Milestone birthday gives McIlroy plenty to ponder in Major pursuit
As Rory McIlroy now practises mindfulness and is trying to remain in that state of active attention to the present without reflecting on the past or agonising over the future, it must be doubted if he will hold much stock in the significance, or otherwise, of turning 30 next Saturday.
But for the game of golf, if not beyond, his birthday is a chance to analyse the career so far of the extraordinary Northern Irishman.
And the fact that he will - cut willing - be playing in the third round of the Wells Fargo Championship in Charlotte, the tournament where, as a 20-year-old, he announced himself to the world at large with his first win in America, will only give that contemplation greater resonance.
"It's been some journey for Rory to this point," says Paul McGinley, his friend and former Ryder Cup captain. "And it will be fascinating to see where it goes next."
In the big picture, McIlroy is leaving his 20s in a position only enjoyed by the very best. Since the Masters was incepted in 1934, only Jack Nicklaus and Tiger Woods have previously reached 30 with at least 15 PGA Tour titles and four Majors in their locker.
McIlroy has also won eight European Tour events, two more on the Asian and Australasian Tours, earned more than €50m on the course, more than double that off the course, and been in the winning team in four of five Ryder Cups. By anybody's standards that has to represent success.
Except with McIlroy it is never that simple and at this juncture in his life, as he makes the crossover into the age group, when, as columnist Blair Sabol noted, "you finally notice yourself acting like your parents", it seems particularly confused. Because here is a player apparently at the peak of his perhaps peerless powers but without a Major victory in almost five years.
"It shows how funny golf is," Nick Faldo says. "When Rory reached four with those back-to-back Majors in 2014, he appeared invincible and everyone said 'this lad's going to win a dozen'. But now he will simply be delighted when he gets that next one. You have to say he has time on his side, however."
The statisticians may disagree - well, half might anyway. As ever with the numbers, they can work in your favour whatever your bias. For those with a positive outlook, Faldo is a fine point of reference for McIlroy as he won each of his six Majors after he turned 30 (the first, the 1987 Open, by only a day). Pádraig Harrington was 36 when he broke through at the 2007 Open, before winning two more Majors by the end of the following season, when Phil Mickelson won the first of his five. Tiger Woods has won five of his 15 Majors in his post-20s and Nicklaus lifted 11 of his 18 Major titles at age 30-plus.
The Golden Bear plainly expects McIlroy also to get better with age.
"Maturity plays a great part in golf," Nicklaus said. "It really takes a long time to truly know how to play, to learn one's own game, and how to be patient with it. Some players learn earlier, but even then they tend to peak later." When it comes to the latter point, the stats back up Nicklaus.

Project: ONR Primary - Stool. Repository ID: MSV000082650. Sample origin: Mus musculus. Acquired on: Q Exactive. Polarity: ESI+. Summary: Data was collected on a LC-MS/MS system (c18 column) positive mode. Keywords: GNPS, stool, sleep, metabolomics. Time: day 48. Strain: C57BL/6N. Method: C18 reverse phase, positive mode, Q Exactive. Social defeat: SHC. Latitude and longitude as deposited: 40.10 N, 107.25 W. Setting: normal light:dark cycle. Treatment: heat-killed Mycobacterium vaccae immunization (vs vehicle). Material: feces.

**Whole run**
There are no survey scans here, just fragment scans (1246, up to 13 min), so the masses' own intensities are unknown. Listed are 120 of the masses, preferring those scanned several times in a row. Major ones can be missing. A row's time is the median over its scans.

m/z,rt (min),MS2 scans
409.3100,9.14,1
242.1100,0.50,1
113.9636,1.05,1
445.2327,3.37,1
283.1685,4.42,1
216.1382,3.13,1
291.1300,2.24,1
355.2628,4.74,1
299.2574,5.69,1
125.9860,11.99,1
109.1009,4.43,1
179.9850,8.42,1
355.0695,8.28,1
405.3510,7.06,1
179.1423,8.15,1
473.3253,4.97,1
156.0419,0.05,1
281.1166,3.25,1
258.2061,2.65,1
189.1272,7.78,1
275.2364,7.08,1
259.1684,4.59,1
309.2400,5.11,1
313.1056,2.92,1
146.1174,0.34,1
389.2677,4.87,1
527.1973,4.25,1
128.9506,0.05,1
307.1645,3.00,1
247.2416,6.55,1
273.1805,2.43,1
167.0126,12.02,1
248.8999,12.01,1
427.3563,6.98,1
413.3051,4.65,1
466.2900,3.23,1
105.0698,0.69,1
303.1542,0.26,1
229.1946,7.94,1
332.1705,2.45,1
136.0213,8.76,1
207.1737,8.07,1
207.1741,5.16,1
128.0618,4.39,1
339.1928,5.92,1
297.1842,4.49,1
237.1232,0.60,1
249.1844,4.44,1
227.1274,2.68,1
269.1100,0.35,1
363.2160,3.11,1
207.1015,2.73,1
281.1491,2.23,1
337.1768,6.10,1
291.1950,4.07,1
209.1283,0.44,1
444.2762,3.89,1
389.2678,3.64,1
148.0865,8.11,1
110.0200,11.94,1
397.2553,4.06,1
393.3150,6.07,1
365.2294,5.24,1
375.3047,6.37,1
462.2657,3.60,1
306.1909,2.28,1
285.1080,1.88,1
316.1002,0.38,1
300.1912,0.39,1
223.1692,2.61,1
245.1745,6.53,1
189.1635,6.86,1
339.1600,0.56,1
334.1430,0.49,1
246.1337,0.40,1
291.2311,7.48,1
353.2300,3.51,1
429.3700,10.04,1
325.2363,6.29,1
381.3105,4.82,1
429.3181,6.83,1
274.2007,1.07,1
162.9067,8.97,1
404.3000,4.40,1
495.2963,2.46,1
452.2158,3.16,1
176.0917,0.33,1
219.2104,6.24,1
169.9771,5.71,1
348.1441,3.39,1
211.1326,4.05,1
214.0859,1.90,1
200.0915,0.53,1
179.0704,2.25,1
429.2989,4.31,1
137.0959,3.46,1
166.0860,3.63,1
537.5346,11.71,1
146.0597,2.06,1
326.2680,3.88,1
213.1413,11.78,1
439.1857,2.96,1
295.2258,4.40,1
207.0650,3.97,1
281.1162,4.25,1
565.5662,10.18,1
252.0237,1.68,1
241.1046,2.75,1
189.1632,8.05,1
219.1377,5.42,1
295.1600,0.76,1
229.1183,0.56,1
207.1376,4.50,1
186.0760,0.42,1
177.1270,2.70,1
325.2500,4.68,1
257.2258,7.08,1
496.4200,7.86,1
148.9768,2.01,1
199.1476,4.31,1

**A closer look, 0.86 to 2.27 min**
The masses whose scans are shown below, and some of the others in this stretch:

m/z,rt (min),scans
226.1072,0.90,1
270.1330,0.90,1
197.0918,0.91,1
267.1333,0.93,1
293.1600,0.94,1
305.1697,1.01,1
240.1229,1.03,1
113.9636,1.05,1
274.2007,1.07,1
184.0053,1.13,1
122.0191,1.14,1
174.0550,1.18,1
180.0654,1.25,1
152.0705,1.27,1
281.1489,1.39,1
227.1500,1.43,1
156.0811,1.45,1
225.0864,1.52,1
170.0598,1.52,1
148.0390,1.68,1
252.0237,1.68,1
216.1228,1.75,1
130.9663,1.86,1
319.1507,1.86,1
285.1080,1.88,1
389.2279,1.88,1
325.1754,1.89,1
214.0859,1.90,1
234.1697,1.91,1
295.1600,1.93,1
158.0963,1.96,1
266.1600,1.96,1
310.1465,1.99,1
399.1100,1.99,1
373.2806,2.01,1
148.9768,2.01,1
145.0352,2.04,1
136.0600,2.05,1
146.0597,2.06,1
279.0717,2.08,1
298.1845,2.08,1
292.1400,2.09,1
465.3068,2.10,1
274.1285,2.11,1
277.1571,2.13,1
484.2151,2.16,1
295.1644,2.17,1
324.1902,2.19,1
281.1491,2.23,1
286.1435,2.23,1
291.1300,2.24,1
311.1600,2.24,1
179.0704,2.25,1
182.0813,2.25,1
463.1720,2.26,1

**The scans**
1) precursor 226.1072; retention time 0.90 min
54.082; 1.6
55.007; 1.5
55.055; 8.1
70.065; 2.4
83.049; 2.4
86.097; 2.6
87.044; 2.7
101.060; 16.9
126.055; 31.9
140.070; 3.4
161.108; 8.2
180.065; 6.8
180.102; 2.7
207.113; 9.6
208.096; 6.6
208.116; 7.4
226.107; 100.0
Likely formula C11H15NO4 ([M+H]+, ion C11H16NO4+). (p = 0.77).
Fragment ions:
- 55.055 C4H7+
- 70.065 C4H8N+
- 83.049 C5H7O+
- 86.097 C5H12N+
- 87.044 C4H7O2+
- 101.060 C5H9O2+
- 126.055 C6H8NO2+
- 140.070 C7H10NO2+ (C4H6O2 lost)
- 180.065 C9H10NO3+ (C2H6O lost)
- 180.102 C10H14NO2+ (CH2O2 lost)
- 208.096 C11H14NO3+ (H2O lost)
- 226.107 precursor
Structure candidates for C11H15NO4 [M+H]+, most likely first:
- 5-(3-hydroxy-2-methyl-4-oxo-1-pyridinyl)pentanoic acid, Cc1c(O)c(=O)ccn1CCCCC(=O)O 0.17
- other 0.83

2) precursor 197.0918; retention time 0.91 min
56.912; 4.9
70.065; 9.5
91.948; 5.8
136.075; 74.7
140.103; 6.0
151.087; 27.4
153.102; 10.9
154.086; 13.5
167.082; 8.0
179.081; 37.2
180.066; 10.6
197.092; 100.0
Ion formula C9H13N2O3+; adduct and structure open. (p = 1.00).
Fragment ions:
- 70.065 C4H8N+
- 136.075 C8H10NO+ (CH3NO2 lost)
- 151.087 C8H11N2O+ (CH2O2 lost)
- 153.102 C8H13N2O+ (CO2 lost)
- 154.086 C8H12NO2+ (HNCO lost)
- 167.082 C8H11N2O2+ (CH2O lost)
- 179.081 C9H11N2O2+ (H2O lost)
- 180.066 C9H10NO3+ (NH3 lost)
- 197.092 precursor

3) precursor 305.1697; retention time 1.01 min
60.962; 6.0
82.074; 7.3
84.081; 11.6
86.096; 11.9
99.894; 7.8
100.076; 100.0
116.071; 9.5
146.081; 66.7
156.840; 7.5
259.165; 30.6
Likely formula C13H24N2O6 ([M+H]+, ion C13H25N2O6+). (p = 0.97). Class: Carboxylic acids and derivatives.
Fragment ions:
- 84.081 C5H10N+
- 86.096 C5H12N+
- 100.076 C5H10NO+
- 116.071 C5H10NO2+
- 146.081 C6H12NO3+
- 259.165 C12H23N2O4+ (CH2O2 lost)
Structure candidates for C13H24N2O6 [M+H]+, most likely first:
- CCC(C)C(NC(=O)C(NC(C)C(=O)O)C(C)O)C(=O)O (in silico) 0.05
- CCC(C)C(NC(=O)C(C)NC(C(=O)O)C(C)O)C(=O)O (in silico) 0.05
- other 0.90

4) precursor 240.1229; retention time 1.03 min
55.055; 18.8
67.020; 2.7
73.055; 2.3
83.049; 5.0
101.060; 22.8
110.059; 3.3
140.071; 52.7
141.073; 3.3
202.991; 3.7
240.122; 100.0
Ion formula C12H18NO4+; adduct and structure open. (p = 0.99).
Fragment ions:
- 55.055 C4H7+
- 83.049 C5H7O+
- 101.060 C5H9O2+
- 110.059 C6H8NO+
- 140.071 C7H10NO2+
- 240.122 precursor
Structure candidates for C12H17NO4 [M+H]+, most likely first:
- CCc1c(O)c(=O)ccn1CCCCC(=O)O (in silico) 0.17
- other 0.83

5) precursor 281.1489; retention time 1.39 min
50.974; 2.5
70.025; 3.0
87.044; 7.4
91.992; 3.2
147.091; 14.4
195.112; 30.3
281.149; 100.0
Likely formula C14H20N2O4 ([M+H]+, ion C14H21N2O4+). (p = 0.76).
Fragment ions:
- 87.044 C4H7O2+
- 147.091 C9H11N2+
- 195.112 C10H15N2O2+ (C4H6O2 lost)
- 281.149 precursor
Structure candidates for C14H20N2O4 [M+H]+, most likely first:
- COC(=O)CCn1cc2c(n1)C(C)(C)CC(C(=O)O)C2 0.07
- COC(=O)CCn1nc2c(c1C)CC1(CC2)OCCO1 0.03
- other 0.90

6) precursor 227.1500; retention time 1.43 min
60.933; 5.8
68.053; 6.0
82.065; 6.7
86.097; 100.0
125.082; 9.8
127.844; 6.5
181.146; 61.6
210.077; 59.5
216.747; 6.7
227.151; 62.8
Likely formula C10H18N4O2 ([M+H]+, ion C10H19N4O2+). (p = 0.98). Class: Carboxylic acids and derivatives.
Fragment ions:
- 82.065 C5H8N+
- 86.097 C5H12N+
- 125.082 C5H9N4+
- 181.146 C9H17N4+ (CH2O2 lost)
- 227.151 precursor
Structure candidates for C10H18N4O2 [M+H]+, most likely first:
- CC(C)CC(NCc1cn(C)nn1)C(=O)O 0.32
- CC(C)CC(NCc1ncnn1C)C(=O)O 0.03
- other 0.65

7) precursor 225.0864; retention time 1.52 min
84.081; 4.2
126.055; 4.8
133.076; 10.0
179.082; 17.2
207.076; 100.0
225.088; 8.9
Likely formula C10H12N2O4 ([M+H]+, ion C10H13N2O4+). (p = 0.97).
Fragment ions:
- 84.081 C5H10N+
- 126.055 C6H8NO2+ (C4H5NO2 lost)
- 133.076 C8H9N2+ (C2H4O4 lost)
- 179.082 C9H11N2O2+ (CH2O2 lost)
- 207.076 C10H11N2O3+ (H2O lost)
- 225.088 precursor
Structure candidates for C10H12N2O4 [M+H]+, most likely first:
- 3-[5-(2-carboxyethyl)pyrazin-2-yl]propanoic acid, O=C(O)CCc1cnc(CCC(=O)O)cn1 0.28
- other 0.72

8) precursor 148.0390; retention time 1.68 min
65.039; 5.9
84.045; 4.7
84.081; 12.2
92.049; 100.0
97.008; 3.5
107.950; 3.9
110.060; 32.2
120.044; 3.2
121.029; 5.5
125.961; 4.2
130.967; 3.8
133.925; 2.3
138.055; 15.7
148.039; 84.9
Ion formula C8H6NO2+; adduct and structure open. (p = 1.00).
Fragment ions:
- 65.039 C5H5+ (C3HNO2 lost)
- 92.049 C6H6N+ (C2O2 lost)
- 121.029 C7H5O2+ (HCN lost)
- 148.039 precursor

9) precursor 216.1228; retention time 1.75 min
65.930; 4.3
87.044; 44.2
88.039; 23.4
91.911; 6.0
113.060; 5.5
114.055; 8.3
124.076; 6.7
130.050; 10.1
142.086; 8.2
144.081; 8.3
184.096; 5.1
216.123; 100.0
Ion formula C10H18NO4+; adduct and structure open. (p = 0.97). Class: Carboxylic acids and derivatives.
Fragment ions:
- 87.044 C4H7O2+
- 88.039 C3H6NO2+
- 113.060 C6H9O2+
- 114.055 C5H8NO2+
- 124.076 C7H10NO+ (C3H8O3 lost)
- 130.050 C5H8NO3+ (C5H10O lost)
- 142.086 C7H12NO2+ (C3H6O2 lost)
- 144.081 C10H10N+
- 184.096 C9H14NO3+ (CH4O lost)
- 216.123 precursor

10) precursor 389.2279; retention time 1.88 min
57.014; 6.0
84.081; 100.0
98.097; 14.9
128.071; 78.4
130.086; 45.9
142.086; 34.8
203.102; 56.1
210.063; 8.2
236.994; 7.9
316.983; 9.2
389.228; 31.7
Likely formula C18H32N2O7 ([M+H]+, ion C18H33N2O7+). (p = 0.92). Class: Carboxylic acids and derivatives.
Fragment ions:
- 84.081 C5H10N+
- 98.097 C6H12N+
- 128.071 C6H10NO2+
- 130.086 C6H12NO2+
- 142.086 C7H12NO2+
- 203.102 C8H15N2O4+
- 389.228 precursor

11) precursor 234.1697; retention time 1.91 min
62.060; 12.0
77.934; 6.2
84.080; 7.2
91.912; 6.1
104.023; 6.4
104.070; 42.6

Of the 27 other players who collected at least four Majors, only three of them (Young Tom Morris, Willie Anderson and Bobby Jones) failed to win one outside their 20s. Death was the reason for the first two and retirement for the latter.
But then, the trend is towards youth, as McIlroy will be aware, and this will surely inject some urgency into his mindset, should it be able to bypass the meditation. When he won the US PGA Championship in 2014 - his most recent Major - the average age for a Major champion going back to 1960 was 32. In the next four years, it was a little over 29, with Woods' Masters resurrection at 43 taking it above 30. Consider that in the past 59 years almost 80 per cent of Major winners have been 35 or under and it appears the next five years will probably be crucial to McIlroy's legacy.
His narrative has changed.
"My question is has he got time on his side, really?" McGinley said. "He's not the new kid any more. In 2014, Jordan Spieth wasn't there, nor was Brooks Koepka, Justin Thomas, Bryson DeChambeau and, even though they're older, Jason Day and Dustin Johnson were not what they are now. That new wave hadn't come through. He was the only one driving it long and straight. No more he isn't. He's lost a big advantage.
"He's nowhere near that crest of the wave any more but when a guy's so talented, he's expected to win. You look at Dustin Johnson. How many times has he screwed up the last round but gotten a free ride? So with Rory, it's not a challenge of his game, it's not because he is putting badly and needs to get a new putting coach. He's been playing great this year, better than at any time since 2014. The challenge is a mental one and will continue to be."
McGinley believes McIlroy is well set in this regard. "I like what he is doing by trying to take away the pressure from himself and I can hear the influence of [mind coach, Dr Bob] Rotella coming through Brad Faxon [the former PGA Tour pro], who has become a mentor to Rory," he says. "To get to the next rung of the ladder, that was what was needed - a mentor.
"Rory is in a good place off the course, with his marriage and set-up in Florida."
Starting this week at Quail Hollow, he will attempt to shrug off the disappointment of his tie for 21st at the Masters. The US PGA Championship follows two weeks later and that will be his first Major as a 30-year-old.
As they say in mindfulness: "The moment is yours to take."
Sunday Indo Sport